It can be gauged from the speech of Quaid, soon after independence, that he wanted religious freedom for all and there was no distinction between a Muslim and non-Muslim in terms of rights, privileges and responsibilities. However, after the death of Jinnah, the religious right were distorting his words and in some instances there was a deliberate attempt to censor this famous speech. So, the question is, in the presence of legal document, the vision of a peaceful democratic society envisaged in the Act:

 

What are the factors that have made Pakistan a concern for the U.S. now when in the past there was no such concern?

 

Terrorism and extremism in all its manifestations in Pakistan are interrelated. The rising violence against religious minorities has remained a priority of the government. The tribal territories have remained a constant source of disturbance for the adjacent settled districts of the province. According to political and religious leaders as well as government officials, the violence against religious minorities is not the result of societal intolerance among religious communities but is organized and carried out by groups of religious extremists who have local as well as external support. In case of Pakistan, the miscreants and their actions have no connection to religion or religious people nor is their claim that they represent the religious people.

 

It would not be wrong to mention that internal as well as external factors have contributed to the increasing religious extremism and intolerance. In Pakistan, the roots of discrimination against religious minorities can be associated with different factors and all the factors are interdependent, yet it is seen in the context of religion. The history shows that there was peaceful coexistence in Pakistan before its alliance with the West in the Afghan War. After 9/11, a significant increase in violence and deterioration of security situation affected Pakistan mostly. Despite the government’s effort to curb religious extremism and terrorism, the pattern of disturbing events continued unabated.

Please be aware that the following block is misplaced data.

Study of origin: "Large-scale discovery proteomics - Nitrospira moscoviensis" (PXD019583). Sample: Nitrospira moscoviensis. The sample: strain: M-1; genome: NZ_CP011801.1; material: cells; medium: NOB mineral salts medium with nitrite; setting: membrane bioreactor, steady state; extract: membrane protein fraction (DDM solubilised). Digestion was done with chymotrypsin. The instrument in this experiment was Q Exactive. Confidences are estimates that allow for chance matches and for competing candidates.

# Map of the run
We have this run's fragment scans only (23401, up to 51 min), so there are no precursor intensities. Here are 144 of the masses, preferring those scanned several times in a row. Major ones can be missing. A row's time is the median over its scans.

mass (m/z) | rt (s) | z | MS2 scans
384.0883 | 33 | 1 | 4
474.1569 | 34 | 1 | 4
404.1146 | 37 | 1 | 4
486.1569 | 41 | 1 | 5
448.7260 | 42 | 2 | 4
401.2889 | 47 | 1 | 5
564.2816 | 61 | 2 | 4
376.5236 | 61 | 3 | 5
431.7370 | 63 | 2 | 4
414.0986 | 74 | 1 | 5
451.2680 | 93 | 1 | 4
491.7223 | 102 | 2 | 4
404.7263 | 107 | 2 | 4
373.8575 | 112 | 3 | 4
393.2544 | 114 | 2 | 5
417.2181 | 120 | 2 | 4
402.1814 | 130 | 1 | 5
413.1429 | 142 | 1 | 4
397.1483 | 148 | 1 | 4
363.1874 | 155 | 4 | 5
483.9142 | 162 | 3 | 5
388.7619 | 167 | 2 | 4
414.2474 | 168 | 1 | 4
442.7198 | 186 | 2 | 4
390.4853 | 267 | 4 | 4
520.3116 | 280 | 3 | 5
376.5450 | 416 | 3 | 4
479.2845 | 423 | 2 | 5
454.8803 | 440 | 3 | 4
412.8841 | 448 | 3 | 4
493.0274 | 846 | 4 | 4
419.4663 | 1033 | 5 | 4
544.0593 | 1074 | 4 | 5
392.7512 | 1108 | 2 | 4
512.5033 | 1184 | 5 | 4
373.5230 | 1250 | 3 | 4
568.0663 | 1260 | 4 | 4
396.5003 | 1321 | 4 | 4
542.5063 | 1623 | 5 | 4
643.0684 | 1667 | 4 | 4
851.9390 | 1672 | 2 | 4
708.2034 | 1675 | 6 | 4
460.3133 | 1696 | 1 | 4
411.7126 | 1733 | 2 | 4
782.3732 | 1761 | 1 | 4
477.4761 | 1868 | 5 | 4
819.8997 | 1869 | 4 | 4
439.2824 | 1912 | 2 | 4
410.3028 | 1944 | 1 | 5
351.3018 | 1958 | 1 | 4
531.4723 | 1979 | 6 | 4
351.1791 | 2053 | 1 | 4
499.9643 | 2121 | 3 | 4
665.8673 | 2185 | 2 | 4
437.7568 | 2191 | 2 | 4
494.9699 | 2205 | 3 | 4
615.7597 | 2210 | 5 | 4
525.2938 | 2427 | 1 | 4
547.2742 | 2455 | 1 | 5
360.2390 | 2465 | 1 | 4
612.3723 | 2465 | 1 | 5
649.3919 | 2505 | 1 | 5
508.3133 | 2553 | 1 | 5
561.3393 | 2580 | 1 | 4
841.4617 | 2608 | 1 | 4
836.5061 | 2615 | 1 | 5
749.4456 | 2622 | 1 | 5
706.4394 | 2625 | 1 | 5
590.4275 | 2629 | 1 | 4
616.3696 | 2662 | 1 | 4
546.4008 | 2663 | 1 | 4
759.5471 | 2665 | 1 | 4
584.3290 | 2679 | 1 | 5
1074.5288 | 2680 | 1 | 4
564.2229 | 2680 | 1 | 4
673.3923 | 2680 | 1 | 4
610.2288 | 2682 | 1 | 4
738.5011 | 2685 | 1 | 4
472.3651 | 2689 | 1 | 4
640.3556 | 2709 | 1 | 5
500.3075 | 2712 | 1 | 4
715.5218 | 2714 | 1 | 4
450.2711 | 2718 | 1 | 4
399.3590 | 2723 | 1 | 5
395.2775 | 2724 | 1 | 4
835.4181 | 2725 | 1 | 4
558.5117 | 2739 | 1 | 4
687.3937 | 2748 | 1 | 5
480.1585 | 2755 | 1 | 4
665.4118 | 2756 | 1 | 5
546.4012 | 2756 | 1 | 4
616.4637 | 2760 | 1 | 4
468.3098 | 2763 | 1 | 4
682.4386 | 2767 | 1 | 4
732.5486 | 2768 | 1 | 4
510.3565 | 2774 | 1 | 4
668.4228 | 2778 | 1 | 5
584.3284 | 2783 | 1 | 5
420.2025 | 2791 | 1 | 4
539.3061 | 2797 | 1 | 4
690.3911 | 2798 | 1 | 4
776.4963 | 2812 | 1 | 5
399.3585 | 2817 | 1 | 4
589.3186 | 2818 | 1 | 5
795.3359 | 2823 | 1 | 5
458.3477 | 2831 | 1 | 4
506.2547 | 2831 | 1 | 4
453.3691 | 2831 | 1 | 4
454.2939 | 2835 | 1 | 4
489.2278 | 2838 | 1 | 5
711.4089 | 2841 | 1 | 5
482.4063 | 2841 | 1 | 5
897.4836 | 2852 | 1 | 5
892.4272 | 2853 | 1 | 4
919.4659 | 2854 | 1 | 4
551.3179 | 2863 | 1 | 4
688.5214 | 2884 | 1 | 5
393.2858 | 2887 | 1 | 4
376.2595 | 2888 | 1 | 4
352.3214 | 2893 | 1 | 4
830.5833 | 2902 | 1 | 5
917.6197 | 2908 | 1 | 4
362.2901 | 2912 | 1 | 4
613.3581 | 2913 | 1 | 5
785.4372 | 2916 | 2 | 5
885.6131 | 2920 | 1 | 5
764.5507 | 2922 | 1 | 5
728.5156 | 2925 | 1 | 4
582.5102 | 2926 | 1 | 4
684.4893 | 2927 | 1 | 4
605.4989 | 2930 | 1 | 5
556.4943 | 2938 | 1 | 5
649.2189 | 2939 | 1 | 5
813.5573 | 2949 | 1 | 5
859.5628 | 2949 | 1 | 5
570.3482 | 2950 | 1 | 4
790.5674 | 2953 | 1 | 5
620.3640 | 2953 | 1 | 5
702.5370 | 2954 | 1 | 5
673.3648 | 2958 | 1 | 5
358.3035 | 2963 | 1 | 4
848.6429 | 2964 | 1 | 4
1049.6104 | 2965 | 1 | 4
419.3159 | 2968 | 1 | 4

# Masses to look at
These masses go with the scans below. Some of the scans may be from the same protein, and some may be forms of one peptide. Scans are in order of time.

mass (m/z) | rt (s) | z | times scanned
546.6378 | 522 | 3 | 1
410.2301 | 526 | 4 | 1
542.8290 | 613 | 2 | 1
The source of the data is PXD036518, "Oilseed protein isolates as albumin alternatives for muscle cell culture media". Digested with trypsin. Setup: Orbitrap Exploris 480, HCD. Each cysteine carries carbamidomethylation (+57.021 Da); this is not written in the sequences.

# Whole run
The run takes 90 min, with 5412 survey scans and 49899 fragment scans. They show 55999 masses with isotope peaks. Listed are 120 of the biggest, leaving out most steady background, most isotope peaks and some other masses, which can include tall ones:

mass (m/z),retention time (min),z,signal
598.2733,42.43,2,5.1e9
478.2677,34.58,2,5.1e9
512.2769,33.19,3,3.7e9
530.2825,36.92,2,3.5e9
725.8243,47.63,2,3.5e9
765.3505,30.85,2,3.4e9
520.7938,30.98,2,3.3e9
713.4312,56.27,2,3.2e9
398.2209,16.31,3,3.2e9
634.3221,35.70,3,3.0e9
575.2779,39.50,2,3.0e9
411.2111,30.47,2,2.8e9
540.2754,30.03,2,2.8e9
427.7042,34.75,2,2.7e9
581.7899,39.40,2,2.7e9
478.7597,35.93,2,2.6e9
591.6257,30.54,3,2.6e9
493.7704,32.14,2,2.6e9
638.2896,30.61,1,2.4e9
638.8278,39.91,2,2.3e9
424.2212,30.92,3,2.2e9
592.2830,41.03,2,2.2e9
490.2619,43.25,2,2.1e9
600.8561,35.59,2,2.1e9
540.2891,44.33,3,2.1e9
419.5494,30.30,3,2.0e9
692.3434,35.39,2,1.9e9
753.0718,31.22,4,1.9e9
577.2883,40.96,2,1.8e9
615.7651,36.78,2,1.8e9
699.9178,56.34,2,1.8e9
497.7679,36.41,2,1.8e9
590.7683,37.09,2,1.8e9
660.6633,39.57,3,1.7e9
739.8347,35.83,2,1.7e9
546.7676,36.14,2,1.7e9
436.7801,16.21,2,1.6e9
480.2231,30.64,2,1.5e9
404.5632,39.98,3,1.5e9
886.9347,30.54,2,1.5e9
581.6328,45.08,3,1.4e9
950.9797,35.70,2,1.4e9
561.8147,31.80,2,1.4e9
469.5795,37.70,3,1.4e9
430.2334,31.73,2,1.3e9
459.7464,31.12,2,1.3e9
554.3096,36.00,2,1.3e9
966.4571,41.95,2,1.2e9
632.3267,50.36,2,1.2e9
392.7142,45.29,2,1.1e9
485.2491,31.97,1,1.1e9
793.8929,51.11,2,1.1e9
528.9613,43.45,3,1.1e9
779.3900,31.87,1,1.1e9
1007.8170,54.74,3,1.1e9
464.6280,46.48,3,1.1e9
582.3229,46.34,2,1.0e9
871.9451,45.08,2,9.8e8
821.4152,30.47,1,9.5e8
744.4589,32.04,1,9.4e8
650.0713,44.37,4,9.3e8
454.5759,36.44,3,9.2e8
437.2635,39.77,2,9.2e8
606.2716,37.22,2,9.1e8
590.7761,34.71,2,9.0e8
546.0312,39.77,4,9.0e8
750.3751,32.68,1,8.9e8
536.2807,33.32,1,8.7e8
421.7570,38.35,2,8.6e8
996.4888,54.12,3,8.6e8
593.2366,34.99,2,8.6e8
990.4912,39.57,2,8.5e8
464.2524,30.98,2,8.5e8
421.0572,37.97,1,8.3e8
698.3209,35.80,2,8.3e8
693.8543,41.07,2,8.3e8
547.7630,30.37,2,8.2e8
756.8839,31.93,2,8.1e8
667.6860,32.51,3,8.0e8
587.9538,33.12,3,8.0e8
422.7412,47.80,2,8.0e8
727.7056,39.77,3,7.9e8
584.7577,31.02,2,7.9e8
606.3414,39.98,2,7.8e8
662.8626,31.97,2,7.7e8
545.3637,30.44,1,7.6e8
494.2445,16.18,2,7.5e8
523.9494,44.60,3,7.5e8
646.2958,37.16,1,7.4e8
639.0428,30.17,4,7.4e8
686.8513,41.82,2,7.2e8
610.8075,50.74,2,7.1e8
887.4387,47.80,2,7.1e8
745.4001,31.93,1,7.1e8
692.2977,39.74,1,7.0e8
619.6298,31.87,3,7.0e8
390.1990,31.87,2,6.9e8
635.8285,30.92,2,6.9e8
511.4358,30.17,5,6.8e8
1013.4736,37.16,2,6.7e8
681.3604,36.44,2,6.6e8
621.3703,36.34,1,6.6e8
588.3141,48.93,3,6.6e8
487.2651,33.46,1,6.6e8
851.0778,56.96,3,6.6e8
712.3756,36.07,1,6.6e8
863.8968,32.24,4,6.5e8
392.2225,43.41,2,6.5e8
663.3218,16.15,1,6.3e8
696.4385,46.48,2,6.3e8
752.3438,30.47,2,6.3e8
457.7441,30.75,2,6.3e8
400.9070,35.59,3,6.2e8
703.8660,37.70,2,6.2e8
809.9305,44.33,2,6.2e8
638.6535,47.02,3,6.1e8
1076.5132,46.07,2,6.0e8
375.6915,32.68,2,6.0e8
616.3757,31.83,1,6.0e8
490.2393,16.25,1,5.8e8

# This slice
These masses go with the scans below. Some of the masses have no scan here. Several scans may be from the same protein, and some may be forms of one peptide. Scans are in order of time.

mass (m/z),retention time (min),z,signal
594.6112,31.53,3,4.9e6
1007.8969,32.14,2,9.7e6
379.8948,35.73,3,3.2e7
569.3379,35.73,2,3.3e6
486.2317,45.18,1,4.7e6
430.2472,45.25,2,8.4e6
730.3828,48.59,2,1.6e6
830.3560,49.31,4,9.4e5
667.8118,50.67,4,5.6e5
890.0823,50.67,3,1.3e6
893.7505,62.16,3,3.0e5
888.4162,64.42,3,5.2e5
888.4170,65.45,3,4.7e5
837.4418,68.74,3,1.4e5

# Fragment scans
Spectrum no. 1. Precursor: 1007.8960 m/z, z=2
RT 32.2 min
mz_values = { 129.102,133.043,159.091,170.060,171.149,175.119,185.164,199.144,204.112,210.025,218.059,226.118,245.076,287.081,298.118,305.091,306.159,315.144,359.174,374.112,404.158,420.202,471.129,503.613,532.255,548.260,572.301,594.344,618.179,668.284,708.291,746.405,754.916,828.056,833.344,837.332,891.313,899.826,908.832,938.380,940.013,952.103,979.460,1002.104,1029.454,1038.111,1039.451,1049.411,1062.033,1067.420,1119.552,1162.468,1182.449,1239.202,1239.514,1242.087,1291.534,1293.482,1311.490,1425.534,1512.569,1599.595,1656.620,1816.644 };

The Constitution of Pakistan is the foundation of all acts and laws in the state. No law Ultra Vires to the Constitution can be passed in Pakistan. Thus, all other laws and acts are subservient to the Constitution. The freedom of religion is guaranteed under the Constitution of the Islamic Republic of Pakistan and this freedom is guaranteed to all individuals regardless of their religion or sect.

 

To this end, the Preamble of the 1973 Constitution says: a) Wherein the State shall exercise its powers and authority through the chosen representatives of the people; b), wherein the principles of democracy, freedom, equality, tolerance and social justice, as enunciated by Islam, shall be fully observed; and c), wherein adequate provision shall be made for the minorities freely to profess and practice their religions and develop their cultures.

 

Despite the constitutional guarantees, it is expressed in USCIRF reports that oppression of religious minorities on many occasions goes unnoticed by the state of Pakistan. Also, the poor response to sectarian and religiously motivated violence and the Government of Pakistan’s failure to protect religious minorities, its Islamic laws promulgated in previous decades, and the role of madaris in ideological indoctrination, were highlighted in various annual report of the USCIRF.

 

It is also pertinent to note that despite the accusation, the official spokespersons from time to time, have been acknowledging Pakistan’s support in fighting terrorism and extremism. It was acknowledged by the Commission in its various reports related to Pakistan that recommendations from its reports on Pakistan were implemented, for example, one of which was the decision of the Pakistani Government to abolish the separate electorate system for minorities.